Another interest, although at this point latent, is cinema. When Fellini is in town for bit casting (perhaps for his 1986 film Fred and Ginger) a neighbour who auditions becomes the butt of one of Maria Schisa’s (Teresa Saponangelo) practical jokes – which backfires. Marchino (Marlon Joubert) Fabietto’s older brother, is serious about becoming an actor, and, if he does not get the part the experience piques Fabietto’s interest in cinema.

Some of the most authentic, warm and delightful scenes in the film take place with the family and we grow to like Fabietto’s parents: his good-natured father, Saverio (Sorrentino’s muse, Toni Servillo) and jovial mother Maria. If we are seeing life through Fabietto’s eyes, they are a happy, loving couple. When Maria learns that Saverio has a hidden mistress, the boys are confounded. But Maria’s reaction of loud, furious anger and storming around does not get to the pain we need to feel.

A very long sequence in which the extended family go on an outing is reminiscent of Fellini and his parade-of-life characters. The close-knit family have a summer lunch, followed by a boat ride and a dip in the sparkling blue sea, an outing so sensual that you wish you could be there, rather than watch it. The family poke fun at one another and one struggles to know who is who. The problem is not only that there are so many characters, all sketched, rather than drawn, but that few of them play any significant role in what follows.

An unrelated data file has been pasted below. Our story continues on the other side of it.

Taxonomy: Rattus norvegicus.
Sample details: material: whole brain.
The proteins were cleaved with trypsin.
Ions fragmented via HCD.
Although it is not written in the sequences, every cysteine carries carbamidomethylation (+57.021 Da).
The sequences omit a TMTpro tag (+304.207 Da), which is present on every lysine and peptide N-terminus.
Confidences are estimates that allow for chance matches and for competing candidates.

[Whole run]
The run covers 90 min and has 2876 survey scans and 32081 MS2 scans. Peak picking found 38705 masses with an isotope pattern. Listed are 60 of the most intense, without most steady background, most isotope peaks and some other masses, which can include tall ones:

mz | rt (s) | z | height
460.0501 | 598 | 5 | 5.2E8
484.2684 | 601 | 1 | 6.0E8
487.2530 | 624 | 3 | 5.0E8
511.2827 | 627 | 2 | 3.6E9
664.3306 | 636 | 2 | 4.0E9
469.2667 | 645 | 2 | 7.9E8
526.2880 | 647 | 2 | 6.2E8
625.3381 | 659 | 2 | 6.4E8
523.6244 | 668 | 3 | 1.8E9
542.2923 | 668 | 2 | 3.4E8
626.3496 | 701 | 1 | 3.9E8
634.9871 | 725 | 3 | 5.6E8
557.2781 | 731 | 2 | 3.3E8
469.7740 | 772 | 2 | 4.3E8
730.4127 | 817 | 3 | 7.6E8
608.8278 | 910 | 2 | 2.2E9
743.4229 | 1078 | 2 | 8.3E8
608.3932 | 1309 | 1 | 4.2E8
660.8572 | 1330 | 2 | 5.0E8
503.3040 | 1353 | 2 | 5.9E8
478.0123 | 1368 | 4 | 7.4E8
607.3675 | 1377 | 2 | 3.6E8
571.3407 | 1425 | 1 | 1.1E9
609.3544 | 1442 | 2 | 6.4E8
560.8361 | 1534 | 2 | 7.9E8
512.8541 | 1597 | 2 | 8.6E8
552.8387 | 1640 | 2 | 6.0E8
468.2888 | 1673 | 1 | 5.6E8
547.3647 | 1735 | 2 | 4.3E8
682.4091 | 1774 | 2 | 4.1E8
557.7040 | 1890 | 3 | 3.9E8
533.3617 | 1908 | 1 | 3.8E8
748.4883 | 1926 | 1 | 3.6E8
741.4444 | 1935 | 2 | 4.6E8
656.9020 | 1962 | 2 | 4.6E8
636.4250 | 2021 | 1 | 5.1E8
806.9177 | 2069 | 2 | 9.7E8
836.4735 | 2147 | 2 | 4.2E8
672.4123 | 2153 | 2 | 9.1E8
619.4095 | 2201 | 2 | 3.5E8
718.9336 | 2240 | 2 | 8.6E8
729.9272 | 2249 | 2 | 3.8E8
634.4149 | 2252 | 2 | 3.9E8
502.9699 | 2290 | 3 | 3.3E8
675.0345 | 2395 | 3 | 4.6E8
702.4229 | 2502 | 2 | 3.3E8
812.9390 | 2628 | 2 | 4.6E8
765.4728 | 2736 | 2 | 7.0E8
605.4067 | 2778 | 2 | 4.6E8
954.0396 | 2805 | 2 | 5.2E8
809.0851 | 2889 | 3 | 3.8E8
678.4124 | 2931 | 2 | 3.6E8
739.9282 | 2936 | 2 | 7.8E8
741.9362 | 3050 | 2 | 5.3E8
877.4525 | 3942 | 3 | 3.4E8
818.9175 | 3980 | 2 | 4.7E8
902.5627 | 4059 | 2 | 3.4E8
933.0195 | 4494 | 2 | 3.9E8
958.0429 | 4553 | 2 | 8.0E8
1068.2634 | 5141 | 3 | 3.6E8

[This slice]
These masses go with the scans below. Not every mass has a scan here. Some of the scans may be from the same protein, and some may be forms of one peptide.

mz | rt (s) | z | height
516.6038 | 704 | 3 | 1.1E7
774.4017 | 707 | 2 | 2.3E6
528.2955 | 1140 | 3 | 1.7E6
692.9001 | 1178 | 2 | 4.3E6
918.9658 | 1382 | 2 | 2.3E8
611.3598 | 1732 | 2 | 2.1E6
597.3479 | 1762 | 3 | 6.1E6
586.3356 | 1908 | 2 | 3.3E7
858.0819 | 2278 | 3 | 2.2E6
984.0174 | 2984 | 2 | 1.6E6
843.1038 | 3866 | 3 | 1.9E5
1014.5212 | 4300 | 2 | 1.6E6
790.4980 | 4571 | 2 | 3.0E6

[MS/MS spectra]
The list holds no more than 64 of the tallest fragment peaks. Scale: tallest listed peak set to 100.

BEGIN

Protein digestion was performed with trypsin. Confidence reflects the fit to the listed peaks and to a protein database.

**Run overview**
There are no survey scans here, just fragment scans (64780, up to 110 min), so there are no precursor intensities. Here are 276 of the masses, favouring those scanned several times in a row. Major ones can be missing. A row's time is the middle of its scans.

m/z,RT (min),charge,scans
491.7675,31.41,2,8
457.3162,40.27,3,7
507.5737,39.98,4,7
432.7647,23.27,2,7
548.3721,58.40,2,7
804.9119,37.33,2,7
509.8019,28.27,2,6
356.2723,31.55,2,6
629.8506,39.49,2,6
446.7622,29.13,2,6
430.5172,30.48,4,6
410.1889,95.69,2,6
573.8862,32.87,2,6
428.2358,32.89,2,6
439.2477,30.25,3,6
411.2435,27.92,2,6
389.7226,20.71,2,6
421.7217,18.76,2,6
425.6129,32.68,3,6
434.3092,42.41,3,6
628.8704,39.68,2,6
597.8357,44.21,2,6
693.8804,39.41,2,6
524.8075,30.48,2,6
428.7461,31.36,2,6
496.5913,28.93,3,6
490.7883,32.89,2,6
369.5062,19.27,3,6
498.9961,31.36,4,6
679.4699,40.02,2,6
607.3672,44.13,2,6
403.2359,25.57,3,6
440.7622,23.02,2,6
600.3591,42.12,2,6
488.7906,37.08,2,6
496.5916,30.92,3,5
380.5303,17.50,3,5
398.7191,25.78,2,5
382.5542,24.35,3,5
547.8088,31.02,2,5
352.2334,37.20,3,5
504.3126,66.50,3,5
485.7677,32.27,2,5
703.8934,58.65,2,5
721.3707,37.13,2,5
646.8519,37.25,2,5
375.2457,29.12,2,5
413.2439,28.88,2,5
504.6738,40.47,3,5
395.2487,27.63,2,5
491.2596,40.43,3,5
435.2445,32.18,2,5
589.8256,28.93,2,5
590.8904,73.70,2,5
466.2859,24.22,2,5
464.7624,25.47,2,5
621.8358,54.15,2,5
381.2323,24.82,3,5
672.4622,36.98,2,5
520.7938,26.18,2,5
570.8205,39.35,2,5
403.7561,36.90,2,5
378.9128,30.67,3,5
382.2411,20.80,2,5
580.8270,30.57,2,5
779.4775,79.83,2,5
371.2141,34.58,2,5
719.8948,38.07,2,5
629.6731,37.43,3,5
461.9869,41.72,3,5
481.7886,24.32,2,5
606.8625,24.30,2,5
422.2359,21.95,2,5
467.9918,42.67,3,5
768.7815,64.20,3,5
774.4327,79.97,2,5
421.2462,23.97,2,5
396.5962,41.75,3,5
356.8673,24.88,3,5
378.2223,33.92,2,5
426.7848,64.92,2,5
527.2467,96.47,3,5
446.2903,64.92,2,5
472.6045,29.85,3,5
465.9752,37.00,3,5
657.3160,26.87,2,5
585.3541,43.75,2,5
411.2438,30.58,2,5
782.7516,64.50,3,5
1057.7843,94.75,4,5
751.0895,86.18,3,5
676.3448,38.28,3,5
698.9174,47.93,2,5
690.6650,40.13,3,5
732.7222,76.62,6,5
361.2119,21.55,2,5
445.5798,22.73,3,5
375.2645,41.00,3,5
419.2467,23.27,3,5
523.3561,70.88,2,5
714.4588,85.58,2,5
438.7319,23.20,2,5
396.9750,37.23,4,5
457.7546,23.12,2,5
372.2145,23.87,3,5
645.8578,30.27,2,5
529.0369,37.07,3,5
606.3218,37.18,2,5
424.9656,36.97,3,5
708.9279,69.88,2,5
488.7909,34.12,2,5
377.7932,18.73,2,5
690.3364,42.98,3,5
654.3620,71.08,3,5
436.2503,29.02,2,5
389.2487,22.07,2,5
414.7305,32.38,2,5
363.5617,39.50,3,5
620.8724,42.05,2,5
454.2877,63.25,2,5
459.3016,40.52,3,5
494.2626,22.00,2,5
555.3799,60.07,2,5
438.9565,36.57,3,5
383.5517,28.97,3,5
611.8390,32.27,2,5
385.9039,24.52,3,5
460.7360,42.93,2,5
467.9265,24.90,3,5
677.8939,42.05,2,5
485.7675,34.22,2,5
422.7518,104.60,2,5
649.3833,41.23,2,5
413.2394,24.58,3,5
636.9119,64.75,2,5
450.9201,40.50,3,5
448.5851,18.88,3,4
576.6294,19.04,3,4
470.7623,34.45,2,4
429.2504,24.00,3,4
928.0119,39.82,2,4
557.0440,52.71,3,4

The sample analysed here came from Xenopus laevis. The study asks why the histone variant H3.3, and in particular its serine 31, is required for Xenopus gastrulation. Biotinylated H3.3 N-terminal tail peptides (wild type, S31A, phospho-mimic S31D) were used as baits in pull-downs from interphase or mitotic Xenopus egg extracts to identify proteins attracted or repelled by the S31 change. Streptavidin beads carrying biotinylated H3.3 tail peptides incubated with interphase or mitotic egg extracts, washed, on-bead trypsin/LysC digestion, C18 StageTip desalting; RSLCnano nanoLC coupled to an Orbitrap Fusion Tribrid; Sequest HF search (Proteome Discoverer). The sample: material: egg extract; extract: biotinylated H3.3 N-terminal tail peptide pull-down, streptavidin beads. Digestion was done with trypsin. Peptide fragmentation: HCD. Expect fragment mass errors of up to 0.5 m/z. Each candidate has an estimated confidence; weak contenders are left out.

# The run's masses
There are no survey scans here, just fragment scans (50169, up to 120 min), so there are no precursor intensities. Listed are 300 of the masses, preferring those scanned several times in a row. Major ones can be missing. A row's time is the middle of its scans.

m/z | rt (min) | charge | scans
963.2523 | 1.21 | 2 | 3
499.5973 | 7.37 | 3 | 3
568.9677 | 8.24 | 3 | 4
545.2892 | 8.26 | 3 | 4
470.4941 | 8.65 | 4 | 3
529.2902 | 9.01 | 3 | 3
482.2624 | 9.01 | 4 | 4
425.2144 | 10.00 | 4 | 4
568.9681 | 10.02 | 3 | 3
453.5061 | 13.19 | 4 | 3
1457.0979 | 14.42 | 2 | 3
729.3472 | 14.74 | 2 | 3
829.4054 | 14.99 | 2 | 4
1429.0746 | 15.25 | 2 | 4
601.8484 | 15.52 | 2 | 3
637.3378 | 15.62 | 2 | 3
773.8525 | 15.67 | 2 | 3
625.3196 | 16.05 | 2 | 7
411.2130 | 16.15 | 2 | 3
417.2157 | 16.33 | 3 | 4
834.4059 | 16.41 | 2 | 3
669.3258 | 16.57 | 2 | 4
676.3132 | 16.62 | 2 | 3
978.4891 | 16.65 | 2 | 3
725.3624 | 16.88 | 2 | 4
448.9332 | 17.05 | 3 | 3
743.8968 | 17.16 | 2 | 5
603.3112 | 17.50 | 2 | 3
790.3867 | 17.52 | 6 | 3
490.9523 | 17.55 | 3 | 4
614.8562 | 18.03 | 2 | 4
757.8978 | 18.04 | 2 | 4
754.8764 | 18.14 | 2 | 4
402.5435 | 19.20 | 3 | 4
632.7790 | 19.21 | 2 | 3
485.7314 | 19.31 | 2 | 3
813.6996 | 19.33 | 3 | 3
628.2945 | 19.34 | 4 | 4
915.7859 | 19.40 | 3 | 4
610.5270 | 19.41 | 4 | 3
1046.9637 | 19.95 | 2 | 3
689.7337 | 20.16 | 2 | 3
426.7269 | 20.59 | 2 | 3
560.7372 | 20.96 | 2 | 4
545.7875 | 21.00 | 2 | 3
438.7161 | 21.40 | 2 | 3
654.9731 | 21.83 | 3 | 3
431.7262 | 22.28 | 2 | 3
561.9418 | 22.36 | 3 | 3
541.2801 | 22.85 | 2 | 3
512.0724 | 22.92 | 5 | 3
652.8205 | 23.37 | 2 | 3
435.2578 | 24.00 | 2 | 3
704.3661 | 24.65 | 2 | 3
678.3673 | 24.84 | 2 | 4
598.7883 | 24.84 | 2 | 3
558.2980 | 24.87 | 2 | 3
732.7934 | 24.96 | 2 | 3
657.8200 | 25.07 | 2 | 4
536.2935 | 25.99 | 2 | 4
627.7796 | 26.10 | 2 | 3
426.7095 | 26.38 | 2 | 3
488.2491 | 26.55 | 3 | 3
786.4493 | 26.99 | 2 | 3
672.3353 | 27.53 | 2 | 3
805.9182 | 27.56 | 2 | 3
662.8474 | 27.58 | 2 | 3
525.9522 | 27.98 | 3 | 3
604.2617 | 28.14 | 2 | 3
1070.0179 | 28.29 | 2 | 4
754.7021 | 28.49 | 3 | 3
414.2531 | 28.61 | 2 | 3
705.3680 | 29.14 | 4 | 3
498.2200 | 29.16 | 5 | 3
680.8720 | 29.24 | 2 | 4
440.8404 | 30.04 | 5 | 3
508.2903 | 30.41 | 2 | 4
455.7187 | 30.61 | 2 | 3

In another scene that rings true, Saverio prods their tiny television set with a stick to change the channel because, although he works in a bank, he is a Communist for whom a remote control is a luxury. But when the rumours prove true, tickets to see Maradona are not a luxury, and for his 16th birthday, Saverio gives Fabietto a season ticket. When his parents go to the country for a break, Marchino remains in Naples with his new girlfriend, and Fabietto remains behind to go to the game. Such is fate.

In the most compelling and haunting scene in this film or any other this year, we see Saverio and Maria, who have made up, but tentatively, sitting on a couch in their country retreat reading, and yet not. To say anymore would be a spoiler, but the scene explains the more personal meaning of the title. Maradona, speaking of the goal of the century in the 1986 FIFA World Cup, denied cheating. He told reporters that the goal was scored “a little with his head and a little with the hand of God.”